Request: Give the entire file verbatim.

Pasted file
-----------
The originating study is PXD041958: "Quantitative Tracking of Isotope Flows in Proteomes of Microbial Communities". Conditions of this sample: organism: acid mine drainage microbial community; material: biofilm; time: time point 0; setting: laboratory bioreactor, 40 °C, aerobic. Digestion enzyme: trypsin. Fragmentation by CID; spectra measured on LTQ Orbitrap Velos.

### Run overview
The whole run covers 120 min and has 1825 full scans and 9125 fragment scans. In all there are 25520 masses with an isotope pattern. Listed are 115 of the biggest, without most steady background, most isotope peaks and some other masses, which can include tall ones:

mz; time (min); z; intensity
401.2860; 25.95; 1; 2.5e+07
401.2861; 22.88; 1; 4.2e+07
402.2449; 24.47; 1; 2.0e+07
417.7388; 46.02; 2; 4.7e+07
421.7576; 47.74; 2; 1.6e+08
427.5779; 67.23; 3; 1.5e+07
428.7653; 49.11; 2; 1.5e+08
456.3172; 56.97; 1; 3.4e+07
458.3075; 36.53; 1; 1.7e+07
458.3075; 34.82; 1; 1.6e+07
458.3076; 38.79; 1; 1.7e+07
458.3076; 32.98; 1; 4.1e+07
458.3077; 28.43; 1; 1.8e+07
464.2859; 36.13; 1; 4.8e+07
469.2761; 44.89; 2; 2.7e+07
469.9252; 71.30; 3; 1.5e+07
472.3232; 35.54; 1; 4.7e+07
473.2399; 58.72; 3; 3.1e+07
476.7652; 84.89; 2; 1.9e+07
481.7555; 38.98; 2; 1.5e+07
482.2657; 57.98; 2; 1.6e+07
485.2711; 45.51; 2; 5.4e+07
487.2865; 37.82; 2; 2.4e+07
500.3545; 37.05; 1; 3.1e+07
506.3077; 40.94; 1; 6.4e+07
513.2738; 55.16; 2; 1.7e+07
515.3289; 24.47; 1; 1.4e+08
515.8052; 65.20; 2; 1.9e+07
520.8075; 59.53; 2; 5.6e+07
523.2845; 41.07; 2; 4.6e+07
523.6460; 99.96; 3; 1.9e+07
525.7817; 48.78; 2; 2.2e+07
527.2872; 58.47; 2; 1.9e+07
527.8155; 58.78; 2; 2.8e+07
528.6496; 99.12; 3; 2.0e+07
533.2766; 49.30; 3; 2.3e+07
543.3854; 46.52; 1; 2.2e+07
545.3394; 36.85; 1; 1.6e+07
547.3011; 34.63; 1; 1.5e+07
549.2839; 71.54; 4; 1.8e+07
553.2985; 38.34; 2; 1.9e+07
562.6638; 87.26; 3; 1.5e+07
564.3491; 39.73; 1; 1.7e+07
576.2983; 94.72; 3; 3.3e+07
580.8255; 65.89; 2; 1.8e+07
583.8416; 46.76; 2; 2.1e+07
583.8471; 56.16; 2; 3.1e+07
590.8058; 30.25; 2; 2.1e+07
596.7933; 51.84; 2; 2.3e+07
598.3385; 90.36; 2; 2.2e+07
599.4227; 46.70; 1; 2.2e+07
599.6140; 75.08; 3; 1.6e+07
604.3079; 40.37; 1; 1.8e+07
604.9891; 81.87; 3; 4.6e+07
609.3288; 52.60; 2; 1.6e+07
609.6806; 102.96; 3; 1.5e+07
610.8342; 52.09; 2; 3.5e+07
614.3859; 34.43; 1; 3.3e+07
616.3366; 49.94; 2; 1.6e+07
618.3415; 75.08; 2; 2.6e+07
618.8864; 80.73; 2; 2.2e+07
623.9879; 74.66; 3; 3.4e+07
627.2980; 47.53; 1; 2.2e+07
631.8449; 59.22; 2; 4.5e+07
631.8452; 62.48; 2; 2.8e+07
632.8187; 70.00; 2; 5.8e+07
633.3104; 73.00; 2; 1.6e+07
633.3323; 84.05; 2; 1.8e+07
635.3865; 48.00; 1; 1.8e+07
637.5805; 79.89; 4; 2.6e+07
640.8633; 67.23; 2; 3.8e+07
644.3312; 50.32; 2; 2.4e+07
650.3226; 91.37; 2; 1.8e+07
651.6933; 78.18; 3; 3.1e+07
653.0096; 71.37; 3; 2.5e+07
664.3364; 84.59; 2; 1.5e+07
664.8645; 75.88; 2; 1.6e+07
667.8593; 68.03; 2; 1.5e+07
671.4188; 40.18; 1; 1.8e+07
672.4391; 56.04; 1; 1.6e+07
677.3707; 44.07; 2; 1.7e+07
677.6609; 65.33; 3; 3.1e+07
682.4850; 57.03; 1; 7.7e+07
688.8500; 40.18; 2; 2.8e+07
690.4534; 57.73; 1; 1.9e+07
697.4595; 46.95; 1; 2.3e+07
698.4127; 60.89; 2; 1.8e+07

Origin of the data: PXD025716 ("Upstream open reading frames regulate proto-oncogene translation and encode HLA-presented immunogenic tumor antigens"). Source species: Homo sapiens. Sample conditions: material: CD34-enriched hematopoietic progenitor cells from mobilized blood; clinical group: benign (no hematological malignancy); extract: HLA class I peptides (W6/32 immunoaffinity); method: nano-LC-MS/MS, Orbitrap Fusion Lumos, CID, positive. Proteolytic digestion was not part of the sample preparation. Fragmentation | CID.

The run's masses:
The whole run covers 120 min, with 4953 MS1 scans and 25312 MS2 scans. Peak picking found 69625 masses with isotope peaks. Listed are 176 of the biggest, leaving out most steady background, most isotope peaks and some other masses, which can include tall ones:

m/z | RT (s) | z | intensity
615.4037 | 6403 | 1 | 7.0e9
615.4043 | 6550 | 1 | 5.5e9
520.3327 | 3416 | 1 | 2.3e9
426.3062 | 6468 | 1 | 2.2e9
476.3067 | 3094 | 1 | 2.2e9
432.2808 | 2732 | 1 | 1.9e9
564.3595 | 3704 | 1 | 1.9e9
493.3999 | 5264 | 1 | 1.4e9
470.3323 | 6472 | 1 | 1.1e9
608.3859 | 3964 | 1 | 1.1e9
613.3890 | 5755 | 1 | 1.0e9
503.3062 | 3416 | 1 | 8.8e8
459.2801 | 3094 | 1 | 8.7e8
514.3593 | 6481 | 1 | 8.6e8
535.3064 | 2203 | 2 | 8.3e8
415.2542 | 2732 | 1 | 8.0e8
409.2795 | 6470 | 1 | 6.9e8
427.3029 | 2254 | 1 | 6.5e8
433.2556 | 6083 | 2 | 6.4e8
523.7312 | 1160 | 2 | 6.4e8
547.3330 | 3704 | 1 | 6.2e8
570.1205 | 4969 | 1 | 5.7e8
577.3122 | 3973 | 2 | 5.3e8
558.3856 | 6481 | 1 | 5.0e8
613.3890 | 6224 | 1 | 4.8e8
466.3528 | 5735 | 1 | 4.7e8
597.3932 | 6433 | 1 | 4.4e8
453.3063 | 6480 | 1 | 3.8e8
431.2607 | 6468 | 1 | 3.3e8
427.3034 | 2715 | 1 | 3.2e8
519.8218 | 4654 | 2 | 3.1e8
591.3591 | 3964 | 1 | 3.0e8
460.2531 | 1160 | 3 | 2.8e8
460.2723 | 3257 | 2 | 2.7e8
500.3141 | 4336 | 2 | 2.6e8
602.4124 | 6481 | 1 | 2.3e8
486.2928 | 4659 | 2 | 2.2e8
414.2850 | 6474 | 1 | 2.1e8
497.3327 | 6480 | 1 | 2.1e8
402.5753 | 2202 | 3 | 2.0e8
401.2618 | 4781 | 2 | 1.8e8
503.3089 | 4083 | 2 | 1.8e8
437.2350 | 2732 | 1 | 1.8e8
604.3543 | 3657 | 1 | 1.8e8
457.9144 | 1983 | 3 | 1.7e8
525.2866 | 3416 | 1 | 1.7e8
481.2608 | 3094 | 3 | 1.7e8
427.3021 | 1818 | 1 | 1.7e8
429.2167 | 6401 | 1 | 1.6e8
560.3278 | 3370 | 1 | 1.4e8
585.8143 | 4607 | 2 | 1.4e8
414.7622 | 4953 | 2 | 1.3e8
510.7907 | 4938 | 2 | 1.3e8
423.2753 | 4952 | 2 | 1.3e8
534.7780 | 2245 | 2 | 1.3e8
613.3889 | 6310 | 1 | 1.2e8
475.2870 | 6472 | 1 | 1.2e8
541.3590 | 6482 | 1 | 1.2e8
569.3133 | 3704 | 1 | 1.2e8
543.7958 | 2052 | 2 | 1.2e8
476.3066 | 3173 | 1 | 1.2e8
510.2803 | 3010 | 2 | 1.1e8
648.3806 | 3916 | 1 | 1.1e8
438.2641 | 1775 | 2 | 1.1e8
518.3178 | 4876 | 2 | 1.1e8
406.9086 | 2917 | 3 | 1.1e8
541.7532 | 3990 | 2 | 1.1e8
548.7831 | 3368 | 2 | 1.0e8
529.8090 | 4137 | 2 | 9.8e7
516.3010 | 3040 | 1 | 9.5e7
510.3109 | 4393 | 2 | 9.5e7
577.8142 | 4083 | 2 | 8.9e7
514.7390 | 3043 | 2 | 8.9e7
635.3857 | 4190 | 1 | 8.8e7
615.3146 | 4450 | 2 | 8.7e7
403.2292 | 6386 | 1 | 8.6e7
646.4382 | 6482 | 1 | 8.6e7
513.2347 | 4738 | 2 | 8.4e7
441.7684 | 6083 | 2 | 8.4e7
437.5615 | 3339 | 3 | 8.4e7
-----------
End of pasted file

The originating study is PXD041958: "Quantitative Tracking of Isotope Flows in Proteomes of Microbial Communities". Conditions of this sample: organism: acid mine drainage microbial community; material: biofilm; time: time point 0; setting: laboratory bioreactor, 40 °C, aerobic. Digestion enzyme: trypsin. Fragmentation by CID; spectra measured on LTQ Orbitrap Velos.

### Run overview
The whole run covers 120 min and has 1825 full scans and 9125 fragment scans. In all there are 25520 masses with an isotope pattern. Listed are 115 of the biggest, without most steady background, most isotope peaks and some other masses, which can include tall ones:

mz; time (min); z; intensity
401.2860; 25.95; 1; 2.5e+07
401.2861; 22.88; 1; 4.2e+07
402.2449; 24.47; 1; 2.0e+07
417.7388; 46.02; 2; 4.7e+07
421.7576; 47.74; 2; 1.6e+08
427.5779; 67.23; 3; 1.5e+07
428.7653; 49.11; 2; 1.5e+08
456.3172; 56.97; 1; 3.4e+07
458.3075; 36.53; 1; 1.7e+07
458.3075; 34.82; 1; 1.6e+07
458.3076; 38.79; 1; 1.7e+07
458.3076; 32.98; 1; 4.1e+07
458.3077; 28.43; 1; 1.8e+07
464.2859; 36.13; 1; 4.8e+07
469.2761; 44.89; 2; 2.7e+07
469.9252; 71.30; 3; 1.5e+07
472.3232; 35.54; 1; 4.7e+07
473.2399; 58.72; 3; 3.1e+07
476.7652; 84.89; 2; 1.9e+07
481.7555; 38.98; 2; 1.5e+07
482.2657; 57.98; 2; 1.6e+07
485.2711; 45.51; 2; 5.4e+07
487.2865; 37.82; 2; 2.4e+07
500.3545; 37.05; 1; 3.1e+07
506.3077; 40.94; 1; 6.4e+07
513.2738; 55.16; 2; 1.7e+07
515.3289; 24.47; 1; 1.4e+08
515.8052; 65.20; 2; 1.9e+07
520.8075; 59.53; 2; 5.6e+07
523.2845; 41.07; 2; 4.6e+07
523.6460; 99.96; 3; 1.9e+07
525.7817; 48.78; 2; 2.2e+07
527.2872; 58.47; 2; 1.9e+07
527.8155; 58.78; 2; 2.8e+07
528.6496; 99.12; 3; 2.0e+07
533.2766; 49.30; 3; 2.3e+07
543.3854; 46.52; 1; 2.2e+07
545.3394; 36.85; 1; 1.6e+07
547.3011; 34.63; 1; 1.5e+07
549.2839; 71.54; 4; 1.8e+07
553.2985; 38.34; 2; 1.9e+07
562.6638; 87.26; 3; 1.5e+07
564.3491; 39.73; 1; 1.7e+07
576.2983; 94.72; 3; 3.3e+07
580.8255; 65.89; 2; 1.8e+07
583.8416; 46.76; 2; 2.1e+07
583.8471; 56.16; 2; 3.1e+07
590.8058; 30.25; 2; 2.1e+07
596.7933; 51.84; 2; 2.3e+07
598.3385; 90.36; 2; 2.2e+07
599.4227; 46.70; 1; 2.2e+07
599.6140; 75.08; 3; 1.6e+07
604.3079; 40.37; 1; 1.8e+07
604.9891; 81.87; 3; 4.6e+07
609.3288; 52.60; 2; 1.6e+07
609.6806; 102.96; 3; 1.5e+07
610.8342; 52.09; 2; 3.5e+07
614.3859; 34.43; 1; 3.3e+07
616.3366; 49.94; 2; 1.6e+07
618.3415; 75.08; 2; 2.6e+07
618.8864; 80.73; 2; 2.2e+07
623.9879; 74.66; 3; 3.4e+07
627.2980; 47.53; 1; 2.2e+07
631.8449; 59.22; 2; 4.5e+07
631.8452; 62.48; 2; 2.8e+07
632.8187; 70.00; 2; 5.8e+07
633.3104; 73.00; 2; 1.6e+07
633.3323; 84.05; 2; 1.8e+07
635.3865; 48.00; 1; 1.8e+07
637.5805; 79.89; 4; 2.6e+07
640.8633; 67.23; 2; 3.8e+07
644.3312; 50.32; 2; 2.4e+07
650.3226; 91.37; 2; 1.8e+07
651.6933; 78.18; 3; 3.1e+07
653.0096; 71.37; 3; 2.5e+07
664.3364; 84.59; 2; 1.5e+07
664.8645; 75.88; 2; 1.6e+07
667.8593; 68.03; 2; 1.5e+07
671.4188; 40.18; 1; 1.8e+07
672.4391; 56.04; 1; 1.6e+07
677.3707; 44.07; 2; 1.7e+07
677.6609; 65.33; 3; 3.1e+07
682.4850; 57.03; 1; 7.7e+07
688.8500; 40.18; 2; 2.8e+07
690.4534; 57.73; 1; 1.9e+07
697.4595; 46.95; 1; 2.3e+07
698.4127; 60.89; 2; 1.8e+07

Origin of the data: PXD025716 ("Upstream open reading frames regulate proto-oncogene translation and encode HLA-presented immunogenic tumor antigens"). Source species: Homo sapiens. Sample conditions: material: CD34-enriched hematopoietic progenitor cells from mobilized blood; clinical group: benign (no hematological malignancy); extract: HLA class I peptides (W6/32 immunoaffinity); method: nano-LC-MS/MS, Orbitrap Fusion Lumos, CID, positive. Proteolytic digestion was not part of the sample preparation. Fragmentation | CID.

The run's masses:
The whole run covers 120 min, with 4953 MS1 scans and 25312 MS2 scans. Peak picking found 69625 masses with isotope peaks. Listed are 176 of the biggest, leaving out most steady background, most isotope peaks and some other masses, which can include tall ones:

m/z | RT (s) | z | intensity
615.4037 | 6403 | 1 | 7.0e9
615.4043 | 6550 | 1 | 5.5e9
520.3327 | 3416 | 1 | 2.3e9
426.3062 | 6468 | 1 | 2.2e9
476.3067 | 3094 | 1 | 2.2e9
432.2808 | 2732 | 1 | 1.9e9
564.3595 | 3704 | 1 | 1.9e9
493.3999 | 5264 | 1 | 1.4e9
470.3323 | 6472 | 1 | 1.1e9
608.3859 | 3964 | 1 | 1.1e9
613.3890 | 5755 | 1 | 1.0e9
503.3062 | 3416 | 1 | 8.8e8
459.2801 | 3094 | 1 | 8.7e8
514.3593 | 6481 | 1 | 8.6e8
535.3064 | 2203 | 2 | 8.3e8
415.2542 | 2732 | 1 | 8.0e8
409.2795 | 6470 | 1 | 6.9e8
427.3029 | 2254 | 1 | 6.5e8
433.2556 | 6083 | 2 | 6.4e8
523.7312 | 1160 | 2 | 6.4e8
547.3330 | 3704 | 1 | 6.2e8
570.1205 | 4969 | 1 | 5.7e8
577.3122 | 3973 | 2 | 5.3e8
558.3856 | 6481 | 1 | 5.0e8
613.3890 | 6224 | 1 | 4.8e8
466.3528 | 5735 | 1 | 4.7e8
597.3932 | 6433 | 1 | 4.4e8
453.3063 | 6480 | 1 | 3.8e8
431.2607 | 6468 | 1 | 3.3e8
427.3034 | 2715 | 1 | 3.2e8
519.8218 | 4654 | 2 | 3.1e8
591.3591 | 3964 | 1 | 3.0e8
460.2531 | 1160 | 3 | 2.8e8
460.2723 | 3257 | 2 | 2.7e8
500.3141 | 4336 | 2 | 2.6e8
602.4124 | 6481 | 1 | 2.3e8
486.2928 | 4659 | 2 | 2.2e8
414.2850 | 6474 | 1 | 2.1e8
497.3327 | 6480 | 1 | 2.1e8
402.5753 | 2202 | 3 | 2.0e8
401.2618 | 4781 | 2 | 1.8e8
503.3089 | 4083 | 2 | 1.8e8
437.2350 | 2732 | 1 | 1.8e8
604.3543 | 3657 | 1 | 1.8e8
457.9144 | 1983 | 3 | 1.7e8
525.2866 | 3416 | 1 | 1.7e8
481.2608 | 3094 | 3 | 1.7e8
427.3021 | 1818 | 1 | 1.7e8
429.2167 | 6401 | 1 | 1.6e8
560.3278 | 3370 | 1 | 1.4e8
585.8143 | 4607 | 2 | 1.4e8
414.7622 | 4953 | 2 | 1.3e8
510.7907 | 4938 | 2 | 1.3e8
423.2753 | 4952 | 2 | 1.3e8
534.7780 | 2245 | 2 | 1.3e8
613.3889 | 6310 | 1 | 1.2e8
475.2870 | 6472 | 1 | 1.2e8
541.3590 | 6482 | 1 | 1.2e8
569.3133 | 3704 | 1 | 1.2e8
543.7958 | 2052 | 2 | 1.2e8
476.3066 | 3173 | 1 | 1.2e8
510.2803 | 3010 | 2 | 1.1e8
648.3806 | 3916 | 1 | 1.1e8
438.2641 | 1775 | 2 | 1.1e8
518.3178 | 4876 | 2 | 1.1e8
406.9086 | 2917 | 3 | 1.1e8
541.7532 | 3990 | 2 | 1.1e8
548.7831 | 3368 | 2 | 1.0e8
529.8090 | 4137 | 2 | 9.8e7
516.3010 | 3040 | 1 | 9.5e7
510.3109 | 4393 | 2 | 9.5e7
577.8142 | 4083 | 2 | 8.9e7
514.7390 | 3043 | 2 | 8.9e7
635.3857 | 4190 | 1 | 8.8e7
615.3146 | 4450 | 2 | 8.7e7
403.2292 | 6386 | 1 | 8.6e7
646.4382 | 6482 | 1 | 8.6e7
513.2347 | 4738 | 2 | 8.4e7
441.7684 | 6083 | 2 | 8.4e7
437.5615 | 3339 | 3 | 8.4e7